Despite an overwhelming 392-to-37 vote in the House to scrap the SGR formula for physician Medicare payments, the Senate adjourned for a two-week recess without voting on the measure. Senators were distracted from taking action on the House SGR-repeal bill by a pre-recess “vote-o-rama” on other legislation, mostly budget amendments. Many in Washington expect that the Centers for Medicare and Medicaid Services will postpone Medicare payments during the first two weeks of April, essentially preventing the 21% slash in physician reimbursement set to kick in on April 1. That will buy time for the Senate to reconvene and vote on the SGR bill.
Jennifer Haberkorn of Politico Pro told Kaiser Health News that any amendments to the House-passed SGR measure that the Senate debates—such as a full “pay-for” or four years of expanded funding for the Children’s Health Insurance Program rather than two—“are unlikely to be approved, but [Senators] want to be able to make a point.” Conventional wisdom posits that the delay will not hurt the chances of an SGR repeal finally passing both chambers and being signed by President Obama.
Kaiser Health News and the Chicago Tribune recently collaborated on a story that led with the following observation: “When America’s joint surgeons were challenged to come up with a list of unnecessary procedures in their field, their selections shared one thing: none significantly impacted their incomes.”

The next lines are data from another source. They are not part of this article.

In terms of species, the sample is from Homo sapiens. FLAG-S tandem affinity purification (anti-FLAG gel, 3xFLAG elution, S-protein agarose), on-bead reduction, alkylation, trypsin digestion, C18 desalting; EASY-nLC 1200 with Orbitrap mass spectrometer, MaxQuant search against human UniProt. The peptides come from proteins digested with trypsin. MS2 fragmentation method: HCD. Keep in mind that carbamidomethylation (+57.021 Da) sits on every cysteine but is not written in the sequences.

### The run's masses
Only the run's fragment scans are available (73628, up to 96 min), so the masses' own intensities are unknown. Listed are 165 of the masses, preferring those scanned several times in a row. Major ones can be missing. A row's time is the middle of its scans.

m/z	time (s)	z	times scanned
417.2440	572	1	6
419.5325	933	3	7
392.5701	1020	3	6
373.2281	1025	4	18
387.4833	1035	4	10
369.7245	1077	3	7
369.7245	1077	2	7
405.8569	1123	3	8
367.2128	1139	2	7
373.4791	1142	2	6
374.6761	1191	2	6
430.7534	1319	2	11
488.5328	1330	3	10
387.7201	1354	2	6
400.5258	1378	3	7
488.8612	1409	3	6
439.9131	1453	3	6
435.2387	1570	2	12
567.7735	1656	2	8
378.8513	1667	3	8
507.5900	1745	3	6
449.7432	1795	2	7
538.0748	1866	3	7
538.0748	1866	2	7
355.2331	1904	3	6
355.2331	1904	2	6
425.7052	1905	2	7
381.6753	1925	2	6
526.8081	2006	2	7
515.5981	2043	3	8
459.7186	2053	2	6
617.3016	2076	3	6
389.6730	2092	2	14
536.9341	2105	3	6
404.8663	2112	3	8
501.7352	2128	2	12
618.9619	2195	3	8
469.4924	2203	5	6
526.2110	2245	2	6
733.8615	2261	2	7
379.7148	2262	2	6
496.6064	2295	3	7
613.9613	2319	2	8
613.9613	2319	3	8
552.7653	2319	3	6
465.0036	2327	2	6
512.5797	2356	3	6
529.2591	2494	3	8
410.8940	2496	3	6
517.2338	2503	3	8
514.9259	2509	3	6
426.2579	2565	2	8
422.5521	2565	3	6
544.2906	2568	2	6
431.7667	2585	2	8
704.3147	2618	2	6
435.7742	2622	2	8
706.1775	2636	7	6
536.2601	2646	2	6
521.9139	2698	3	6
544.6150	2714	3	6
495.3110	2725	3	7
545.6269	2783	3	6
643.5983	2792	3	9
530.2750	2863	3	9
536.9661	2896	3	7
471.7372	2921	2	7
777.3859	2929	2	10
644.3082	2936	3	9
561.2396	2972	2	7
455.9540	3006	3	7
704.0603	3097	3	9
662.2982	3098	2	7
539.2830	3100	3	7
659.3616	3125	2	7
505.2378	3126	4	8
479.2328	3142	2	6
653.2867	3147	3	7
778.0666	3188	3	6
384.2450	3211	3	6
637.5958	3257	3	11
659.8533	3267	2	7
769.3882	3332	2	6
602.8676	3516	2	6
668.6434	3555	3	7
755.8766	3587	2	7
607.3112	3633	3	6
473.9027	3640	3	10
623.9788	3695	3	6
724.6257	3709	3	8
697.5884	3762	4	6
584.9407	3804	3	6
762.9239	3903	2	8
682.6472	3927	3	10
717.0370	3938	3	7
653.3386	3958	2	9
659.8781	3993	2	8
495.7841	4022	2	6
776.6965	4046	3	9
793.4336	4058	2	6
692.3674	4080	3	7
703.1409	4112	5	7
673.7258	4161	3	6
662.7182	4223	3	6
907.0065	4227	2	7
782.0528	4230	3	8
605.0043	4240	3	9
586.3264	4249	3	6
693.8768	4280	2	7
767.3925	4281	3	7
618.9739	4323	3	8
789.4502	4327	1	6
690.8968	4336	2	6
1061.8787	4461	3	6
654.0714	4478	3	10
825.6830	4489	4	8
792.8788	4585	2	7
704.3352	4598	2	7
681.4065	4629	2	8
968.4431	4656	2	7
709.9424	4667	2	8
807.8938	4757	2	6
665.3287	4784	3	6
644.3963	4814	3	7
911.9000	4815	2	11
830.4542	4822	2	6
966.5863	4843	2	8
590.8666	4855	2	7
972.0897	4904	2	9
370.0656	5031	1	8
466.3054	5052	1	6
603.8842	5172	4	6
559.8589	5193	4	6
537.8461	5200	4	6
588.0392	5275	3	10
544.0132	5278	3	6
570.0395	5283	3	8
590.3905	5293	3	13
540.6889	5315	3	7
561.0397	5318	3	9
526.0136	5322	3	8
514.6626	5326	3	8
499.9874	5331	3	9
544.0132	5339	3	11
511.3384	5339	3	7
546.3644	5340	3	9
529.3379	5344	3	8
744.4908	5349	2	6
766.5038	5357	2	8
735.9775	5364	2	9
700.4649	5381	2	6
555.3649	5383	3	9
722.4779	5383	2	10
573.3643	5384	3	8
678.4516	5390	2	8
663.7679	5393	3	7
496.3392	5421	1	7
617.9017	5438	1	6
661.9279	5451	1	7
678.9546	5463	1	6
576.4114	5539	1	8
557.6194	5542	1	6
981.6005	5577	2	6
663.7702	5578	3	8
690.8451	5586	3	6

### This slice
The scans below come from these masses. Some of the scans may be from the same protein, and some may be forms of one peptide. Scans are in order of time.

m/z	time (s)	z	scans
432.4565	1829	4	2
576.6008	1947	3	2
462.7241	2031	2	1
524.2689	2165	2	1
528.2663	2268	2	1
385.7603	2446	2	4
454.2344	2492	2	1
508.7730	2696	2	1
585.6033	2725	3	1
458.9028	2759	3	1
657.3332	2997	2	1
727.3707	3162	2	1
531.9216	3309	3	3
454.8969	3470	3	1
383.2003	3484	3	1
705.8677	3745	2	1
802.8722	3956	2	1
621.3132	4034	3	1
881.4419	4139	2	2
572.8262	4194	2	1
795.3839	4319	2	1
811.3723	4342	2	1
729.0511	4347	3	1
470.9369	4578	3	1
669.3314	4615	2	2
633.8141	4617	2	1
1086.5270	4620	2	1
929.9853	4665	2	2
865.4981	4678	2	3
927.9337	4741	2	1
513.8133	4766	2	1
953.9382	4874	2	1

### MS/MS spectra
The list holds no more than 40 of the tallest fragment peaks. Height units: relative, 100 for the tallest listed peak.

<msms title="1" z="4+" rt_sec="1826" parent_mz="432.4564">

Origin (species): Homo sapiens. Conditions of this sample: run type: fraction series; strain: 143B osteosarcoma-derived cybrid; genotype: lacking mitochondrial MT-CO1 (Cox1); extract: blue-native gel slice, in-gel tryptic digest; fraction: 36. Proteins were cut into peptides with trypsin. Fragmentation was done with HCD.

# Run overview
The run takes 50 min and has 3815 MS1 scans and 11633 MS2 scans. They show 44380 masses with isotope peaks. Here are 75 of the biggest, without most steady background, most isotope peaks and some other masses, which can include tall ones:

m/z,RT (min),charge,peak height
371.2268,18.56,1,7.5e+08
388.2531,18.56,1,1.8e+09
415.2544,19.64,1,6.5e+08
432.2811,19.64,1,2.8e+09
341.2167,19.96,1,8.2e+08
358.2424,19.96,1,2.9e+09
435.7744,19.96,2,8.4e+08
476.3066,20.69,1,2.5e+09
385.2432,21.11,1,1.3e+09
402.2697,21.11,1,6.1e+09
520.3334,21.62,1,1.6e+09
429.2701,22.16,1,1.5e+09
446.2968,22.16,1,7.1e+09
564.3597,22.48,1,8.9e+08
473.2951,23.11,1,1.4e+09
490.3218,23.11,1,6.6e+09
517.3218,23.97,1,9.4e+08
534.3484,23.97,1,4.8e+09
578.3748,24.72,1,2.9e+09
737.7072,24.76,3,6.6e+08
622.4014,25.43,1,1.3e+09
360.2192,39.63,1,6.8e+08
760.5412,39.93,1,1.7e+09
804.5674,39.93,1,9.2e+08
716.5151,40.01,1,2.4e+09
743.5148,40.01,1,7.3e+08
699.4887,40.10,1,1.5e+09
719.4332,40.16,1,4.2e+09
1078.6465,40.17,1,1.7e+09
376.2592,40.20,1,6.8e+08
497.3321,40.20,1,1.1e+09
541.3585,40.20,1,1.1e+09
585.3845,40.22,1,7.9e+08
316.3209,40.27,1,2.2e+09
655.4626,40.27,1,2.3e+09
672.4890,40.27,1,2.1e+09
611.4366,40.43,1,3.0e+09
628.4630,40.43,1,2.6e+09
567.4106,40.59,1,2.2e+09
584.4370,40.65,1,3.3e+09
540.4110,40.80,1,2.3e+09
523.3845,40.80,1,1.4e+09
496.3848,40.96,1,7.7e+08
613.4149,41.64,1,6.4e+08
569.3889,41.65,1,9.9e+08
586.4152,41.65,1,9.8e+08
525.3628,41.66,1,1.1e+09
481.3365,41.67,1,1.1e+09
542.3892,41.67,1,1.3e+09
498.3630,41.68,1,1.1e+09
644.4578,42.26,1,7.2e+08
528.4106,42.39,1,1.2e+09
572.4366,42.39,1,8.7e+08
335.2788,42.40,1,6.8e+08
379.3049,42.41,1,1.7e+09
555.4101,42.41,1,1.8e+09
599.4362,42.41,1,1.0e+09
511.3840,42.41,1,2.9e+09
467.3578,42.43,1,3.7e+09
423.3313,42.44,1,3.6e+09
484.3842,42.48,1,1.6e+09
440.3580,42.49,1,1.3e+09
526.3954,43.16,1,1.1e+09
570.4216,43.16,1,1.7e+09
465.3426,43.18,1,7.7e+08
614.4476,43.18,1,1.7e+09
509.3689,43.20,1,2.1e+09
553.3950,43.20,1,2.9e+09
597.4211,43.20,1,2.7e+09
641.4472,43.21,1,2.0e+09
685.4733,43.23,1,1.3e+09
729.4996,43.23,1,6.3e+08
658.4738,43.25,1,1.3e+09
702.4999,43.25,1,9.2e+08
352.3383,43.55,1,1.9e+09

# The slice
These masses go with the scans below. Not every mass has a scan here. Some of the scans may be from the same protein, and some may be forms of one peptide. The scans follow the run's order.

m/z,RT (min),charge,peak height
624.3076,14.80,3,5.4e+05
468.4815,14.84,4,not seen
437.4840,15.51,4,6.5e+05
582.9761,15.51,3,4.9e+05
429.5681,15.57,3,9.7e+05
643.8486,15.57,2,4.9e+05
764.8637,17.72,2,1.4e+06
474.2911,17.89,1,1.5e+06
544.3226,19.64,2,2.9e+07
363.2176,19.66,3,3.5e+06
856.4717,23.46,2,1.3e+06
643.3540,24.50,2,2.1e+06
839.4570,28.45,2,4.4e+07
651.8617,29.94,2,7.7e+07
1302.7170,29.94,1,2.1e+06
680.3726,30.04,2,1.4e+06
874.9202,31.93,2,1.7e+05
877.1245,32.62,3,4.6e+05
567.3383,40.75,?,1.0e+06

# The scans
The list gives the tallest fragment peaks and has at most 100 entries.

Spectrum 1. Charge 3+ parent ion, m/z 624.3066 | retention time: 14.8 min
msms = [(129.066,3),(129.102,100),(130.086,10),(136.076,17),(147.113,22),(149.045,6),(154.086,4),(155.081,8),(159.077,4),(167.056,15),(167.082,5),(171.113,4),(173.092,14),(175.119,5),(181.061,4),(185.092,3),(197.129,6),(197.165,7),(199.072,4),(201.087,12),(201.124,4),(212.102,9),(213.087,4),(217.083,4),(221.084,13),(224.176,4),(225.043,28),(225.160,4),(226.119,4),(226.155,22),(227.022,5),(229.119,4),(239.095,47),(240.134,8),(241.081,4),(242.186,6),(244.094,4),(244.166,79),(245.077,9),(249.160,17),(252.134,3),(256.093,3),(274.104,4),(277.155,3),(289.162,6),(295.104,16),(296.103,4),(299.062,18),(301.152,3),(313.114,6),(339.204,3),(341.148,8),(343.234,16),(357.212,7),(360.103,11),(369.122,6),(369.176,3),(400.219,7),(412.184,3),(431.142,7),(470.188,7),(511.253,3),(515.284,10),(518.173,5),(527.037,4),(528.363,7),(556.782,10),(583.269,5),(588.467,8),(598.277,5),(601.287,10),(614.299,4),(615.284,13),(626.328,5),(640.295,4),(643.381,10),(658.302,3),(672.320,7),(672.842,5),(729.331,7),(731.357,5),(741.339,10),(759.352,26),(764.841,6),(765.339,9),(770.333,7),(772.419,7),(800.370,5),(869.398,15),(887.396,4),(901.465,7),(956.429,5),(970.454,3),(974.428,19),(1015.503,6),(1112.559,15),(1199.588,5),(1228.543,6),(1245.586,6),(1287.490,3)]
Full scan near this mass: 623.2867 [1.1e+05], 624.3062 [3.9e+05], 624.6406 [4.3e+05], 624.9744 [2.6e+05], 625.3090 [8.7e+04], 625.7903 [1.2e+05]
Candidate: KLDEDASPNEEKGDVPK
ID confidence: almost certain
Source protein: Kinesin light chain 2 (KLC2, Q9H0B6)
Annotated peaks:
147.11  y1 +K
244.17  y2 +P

The comment refers to the five items on the AAOS-approved Choosing Wisely list of orthopaedic-related procedures that physicians and patients should discuss and question (see the related OrthoBuzz item from Feb. 26, 2014).
Orthopaedists are not alone in this allegedly income-protecting tactic: “Some of the largest medical associations selected rare services or ones that are done by practitioners in other fields and will not affect their earnings,” the article stated.
For example, the Choosing Wisely list developed by the North American Spine Society (NASS) does not include spinal fusion, a controversial but lucrative procedure. “What we did when we made up the list was to start with more straightforward situations and hopefully expand that later,” said NASS board member F. Todd Wetzel in the article. That explanation makes some sense, considering that the evidence base for many tests and procedures—orthopaedic and otherwise—is equivocal.
Ultimately, the best decisions are made on a patient-by-patient basis, and the patient’s role in the Choosing Wisely campaign can’t be overemphasized. It’s about having a rational and respectful two-way conversation when a patient insists on having a certain test because his or her friend with the same symptoms had that test—or when a physician strongly recommends a certain procedure, the risks and benefits of which the patient doesn’t understand.
While it’s hard not to agree with Morden et al. in their NEJM Perspective piece (Feb. 13, 2014) that “more numerous and more courageous lists should be developed,” patient-education efforts must be ramped up because culling out low-value tests and procedures from the health care system should not and cannot solely be the responsibility of physicians.